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Princeton Small Business Resiliency Fund opens second round of grant applications

<h5>Witherspoon Street is the center of the Witherspoon-Jackson district.</h5>
<h6>Mark Dodici / The Daily Princetonian</h6>
Witherspoon Street is the center of the Witherspoon-Jackson district.
Mark Dodici / The Daily Princetonian

A second round of applications for grant funding from the Princeton Small Business Resiliency Fund (PSBRF) opened on Nov. 1, 2020, after the organization disbursed a first round of grants in September.

The fund is designed to help small businesses in the Princeton community adapt to the COVID-19 pandemic, and it has already provided $5,000 grants to 70 local businesses, with $100,000 of grant money left to distribute. Despite relief efforts and loans, many Princeton businesses are continuing to struggle amid the COVID-19 crisis and the New Jersey lockdown that lasted from mid-March through early July.


Businesses can use grants “to cover a portion of expenses associated with re-opening and adjusting to the requirements to conduct business,” according to the fund’s website, including buying sanitation supplies and personal protective equipment for employees. They can also use the funding to create socially distanced business spaces and adapt to online business models.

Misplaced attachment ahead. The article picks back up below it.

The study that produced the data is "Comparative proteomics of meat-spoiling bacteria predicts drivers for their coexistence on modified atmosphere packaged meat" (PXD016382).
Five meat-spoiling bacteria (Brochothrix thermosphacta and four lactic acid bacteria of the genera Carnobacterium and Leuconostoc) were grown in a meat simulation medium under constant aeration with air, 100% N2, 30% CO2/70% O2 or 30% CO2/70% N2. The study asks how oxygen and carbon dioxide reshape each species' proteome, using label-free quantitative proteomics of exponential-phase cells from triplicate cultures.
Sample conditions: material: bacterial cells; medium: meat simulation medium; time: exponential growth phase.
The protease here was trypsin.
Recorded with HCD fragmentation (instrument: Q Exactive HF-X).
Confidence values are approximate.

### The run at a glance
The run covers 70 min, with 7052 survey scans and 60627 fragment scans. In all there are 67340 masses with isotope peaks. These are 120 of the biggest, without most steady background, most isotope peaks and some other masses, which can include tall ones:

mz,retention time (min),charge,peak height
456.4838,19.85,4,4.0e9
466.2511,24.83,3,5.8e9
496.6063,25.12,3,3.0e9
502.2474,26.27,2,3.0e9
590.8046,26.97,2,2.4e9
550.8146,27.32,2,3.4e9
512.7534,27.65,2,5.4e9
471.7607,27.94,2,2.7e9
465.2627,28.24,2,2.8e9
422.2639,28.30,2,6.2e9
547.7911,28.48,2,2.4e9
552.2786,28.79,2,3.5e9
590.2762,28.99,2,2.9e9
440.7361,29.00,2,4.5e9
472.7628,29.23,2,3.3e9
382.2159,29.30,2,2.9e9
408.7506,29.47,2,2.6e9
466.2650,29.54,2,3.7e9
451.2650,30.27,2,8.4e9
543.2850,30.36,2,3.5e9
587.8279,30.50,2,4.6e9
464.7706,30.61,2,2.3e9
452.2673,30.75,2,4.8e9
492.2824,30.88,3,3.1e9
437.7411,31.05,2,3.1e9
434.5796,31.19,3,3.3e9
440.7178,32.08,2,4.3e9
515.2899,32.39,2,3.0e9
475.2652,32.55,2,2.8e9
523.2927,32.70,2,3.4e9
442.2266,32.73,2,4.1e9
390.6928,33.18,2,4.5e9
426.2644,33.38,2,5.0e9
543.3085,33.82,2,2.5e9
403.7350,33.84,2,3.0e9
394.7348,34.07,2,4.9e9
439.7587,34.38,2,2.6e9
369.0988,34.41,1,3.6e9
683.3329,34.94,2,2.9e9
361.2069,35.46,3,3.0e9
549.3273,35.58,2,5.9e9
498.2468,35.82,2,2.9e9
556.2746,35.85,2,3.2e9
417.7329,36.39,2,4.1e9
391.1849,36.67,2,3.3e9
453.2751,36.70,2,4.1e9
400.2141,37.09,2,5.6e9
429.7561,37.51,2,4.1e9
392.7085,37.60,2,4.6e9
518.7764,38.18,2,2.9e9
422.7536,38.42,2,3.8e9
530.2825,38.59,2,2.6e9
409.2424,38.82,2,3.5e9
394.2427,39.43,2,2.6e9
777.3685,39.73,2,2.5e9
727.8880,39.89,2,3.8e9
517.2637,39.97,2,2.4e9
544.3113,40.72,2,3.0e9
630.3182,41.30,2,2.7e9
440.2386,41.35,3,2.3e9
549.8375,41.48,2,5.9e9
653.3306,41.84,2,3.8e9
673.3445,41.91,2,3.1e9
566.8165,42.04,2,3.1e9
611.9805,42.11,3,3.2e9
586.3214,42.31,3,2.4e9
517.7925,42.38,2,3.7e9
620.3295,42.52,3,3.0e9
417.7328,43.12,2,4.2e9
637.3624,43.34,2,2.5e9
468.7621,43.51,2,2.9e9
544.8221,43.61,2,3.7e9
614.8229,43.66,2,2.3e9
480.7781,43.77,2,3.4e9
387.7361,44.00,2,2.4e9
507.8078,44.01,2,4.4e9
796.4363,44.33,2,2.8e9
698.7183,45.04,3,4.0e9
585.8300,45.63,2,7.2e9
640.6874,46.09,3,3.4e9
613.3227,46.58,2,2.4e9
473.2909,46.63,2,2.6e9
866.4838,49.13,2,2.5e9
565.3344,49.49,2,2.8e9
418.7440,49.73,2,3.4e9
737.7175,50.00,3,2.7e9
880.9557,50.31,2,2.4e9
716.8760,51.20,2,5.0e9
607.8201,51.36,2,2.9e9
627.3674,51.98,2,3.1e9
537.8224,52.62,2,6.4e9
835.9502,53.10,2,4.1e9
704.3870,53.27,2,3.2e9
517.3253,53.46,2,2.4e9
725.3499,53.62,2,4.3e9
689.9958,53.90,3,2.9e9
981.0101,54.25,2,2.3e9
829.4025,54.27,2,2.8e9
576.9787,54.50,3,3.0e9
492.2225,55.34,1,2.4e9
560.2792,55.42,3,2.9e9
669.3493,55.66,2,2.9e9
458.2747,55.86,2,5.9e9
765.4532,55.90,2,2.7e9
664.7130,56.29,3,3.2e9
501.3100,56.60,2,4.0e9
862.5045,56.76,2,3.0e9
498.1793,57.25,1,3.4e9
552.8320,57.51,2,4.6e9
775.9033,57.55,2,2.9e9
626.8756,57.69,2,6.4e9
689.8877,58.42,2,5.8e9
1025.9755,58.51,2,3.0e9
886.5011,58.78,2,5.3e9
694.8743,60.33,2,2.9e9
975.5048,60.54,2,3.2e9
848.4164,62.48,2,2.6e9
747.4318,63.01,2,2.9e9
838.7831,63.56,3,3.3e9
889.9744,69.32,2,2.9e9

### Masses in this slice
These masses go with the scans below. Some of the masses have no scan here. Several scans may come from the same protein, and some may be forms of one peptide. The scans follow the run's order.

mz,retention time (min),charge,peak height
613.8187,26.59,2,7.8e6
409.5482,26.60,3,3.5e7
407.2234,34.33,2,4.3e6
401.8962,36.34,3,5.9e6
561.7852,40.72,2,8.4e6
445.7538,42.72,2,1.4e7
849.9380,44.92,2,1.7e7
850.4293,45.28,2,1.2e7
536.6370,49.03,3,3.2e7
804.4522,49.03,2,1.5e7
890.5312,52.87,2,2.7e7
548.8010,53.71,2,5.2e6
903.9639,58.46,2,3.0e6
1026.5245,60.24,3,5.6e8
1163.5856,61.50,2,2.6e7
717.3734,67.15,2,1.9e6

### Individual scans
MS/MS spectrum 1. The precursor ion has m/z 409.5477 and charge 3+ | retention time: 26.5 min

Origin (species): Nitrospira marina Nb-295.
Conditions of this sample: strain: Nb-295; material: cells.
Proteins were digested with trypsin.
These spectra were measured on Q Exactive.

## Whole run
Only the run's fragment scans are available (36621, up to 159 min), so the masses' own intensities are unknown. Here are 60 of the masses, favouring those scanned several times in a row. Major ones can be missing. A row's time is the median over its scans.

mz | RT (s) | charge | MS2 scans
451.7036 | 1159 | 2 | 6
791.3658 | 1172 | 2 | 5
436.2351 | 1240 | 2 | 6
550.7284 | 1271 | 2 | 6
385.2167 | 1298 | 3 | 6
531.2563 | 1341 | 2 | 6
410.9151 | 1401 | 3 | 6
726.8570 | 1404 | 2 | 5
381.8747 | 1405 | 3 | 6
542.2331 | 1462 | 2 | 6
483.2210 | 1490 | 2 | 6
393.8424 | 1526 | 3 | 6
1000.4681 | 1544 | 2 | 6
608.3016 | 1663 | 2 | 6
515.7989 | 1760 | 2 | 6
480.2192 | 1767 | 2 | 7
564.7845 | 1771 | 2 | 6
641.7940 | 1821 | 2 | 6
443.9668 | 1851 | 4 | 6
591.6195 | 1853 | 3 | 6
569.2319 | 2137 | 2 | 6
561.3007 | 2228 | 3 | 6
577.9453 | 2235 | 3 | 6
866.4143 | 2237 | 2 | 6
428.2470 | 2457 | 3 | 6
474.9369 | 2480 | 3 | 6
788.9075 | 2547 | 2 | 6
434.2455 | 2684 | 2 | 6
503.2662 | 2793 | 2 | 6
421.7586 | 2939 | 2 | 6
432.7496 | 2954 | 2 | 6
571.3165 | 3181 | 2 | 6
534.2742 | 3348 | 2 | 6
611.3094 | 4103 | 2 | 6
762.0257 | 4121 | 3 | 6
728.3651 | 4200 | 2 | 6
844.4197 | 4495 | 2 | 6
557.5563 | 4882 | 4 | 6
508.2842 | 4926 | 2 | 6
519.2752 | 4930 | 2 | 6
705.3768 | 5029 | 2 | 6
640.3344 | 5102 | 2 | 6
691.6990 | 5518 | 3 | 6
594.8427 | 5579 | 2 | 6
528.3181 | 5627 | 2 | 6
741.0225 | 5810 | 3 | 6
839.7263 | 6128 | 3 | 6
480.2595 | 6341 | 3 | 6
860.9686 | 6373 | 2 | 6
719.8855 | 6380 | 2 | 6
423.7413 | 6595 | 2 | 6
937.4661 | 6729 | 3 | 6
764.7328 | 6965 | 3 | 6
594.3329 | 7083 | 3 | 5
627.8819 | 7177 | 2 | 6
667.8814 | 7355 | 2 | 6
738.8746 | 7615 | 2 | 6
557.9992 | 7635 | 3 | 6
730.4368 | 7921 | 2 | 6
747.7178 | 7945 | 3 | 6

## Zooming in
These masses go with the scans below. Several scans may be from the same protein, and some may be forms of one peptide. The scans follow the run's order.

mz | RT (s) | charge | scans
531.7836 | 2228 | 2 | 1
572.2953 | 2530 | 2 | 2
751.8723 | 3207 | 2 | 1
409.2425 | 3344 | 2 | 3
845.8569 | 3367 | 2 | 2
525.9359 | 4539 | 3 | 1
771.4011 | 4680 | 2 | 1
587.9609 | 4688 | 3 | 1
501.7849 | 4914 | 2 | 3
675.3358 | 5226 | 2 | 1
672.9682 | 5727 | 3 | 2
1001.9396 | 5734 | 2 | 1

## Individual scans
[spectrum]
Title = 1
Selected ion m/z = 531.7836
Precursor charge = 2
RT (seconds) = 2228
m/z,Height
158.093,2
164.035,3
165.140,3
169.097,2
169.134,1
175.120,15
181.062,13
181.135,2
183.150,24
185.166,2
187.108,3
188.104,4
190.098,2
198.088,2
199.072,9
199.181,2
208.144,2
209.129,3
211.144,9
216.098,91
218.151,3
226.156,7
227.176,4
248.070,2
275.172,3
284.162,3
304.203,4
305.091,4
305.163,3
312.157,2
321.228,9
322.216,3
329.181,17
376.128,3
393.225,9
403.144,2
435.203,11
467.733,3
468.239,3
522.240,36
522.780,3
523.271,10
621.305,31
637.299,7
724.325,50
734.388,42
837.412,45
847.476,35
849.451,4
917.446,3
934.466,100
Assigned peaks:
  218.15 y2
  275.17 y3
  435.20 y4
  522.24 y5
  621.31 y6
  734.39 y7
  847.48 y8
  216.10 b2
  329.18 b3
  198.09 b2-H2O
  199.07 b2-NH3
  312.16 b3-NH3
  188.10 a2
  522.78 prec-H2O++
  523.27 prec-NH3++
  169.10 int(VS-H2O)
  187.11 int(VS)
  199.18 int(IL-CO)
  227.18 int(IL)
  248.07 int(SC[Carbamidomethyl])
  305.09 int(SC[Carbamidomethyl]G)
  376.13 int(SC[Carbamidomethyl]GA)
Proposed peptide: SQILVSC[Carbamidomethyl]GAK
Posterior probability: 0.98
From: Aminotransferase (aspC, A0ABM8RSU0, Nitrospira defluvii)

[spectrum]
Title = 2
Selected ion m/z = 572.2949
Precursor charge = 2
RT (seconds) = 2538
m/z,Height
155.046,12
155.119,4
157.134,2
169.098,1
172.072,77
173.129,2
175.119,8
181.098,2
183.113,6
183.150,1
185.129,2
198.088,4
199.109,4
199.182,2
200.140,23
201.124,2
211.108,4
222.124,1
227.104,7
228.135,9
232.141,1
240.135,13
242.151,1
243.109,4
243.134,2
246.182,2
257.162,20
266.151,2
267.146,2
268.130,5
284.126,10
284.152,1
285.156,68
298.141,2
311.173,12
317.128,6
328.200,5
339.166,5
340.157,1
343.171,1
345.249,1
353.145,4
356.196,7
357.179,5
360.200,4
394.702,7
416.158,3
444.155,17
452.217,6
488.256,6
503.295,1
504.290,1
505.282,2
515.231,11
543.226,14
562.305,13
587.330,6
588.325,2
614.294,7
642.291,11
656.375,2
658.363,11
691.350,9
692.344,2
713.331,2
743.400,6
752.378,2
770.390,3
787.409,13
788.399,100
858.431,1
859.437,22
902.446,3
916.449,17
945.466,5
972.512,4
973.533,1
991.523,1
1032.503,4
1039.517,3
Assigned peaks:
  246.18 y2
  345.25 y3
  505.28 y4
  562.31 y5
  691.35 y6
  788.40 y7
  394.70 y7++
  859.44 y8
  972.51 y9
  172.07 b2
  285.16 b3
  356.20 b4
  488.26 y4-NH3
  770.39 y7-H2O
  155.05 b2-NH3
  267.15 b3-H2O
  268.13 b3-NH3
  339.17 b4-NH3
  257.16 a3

The grants are open to small businesses in the Princeton area that are independently owned and have been in business since September 2019. In the event that the demand exceeds available grant funding, businesses owned and operated by Princeton residents and businesses that value diversity in hiring will be prioritized.

Ron Menapace, co-owner of Homestead Princeton, a local home goods and furniture store, was awarded the grant during the first round of applications. Menapace shared that the grant funding was helpful with reopening the business.

“We had to close down for several months, operating solely as an e-commerce company. That was tough because a lot of our business relies on the quality of personal interactions we have with customers in our store,” Menapace said. “With the grant funding, we were able to purchase equipment to keep our employees and guests safe as we opened back up, as well as make the transition to our new location [at 300 Witherspoon St.] as seamless as possible.”

“In the event that there is another wave, we feel a lot more prepared,” Menapace added.

The University is one of the primary contributors to the grant, having provided an initial $250,000 to the PSBRF in June, as well as a $100,000 dollar-for-dollar match of local fundraising efforts.


The funding follows the University’s commitment of $1 million in April to aid community organizations fighting economic challenges that have arisen from COVID-19.

Details and requirements on how to apply for grant funding are available here.

The Princeton Small Business Resiliency Fund did not respond to a request for comment.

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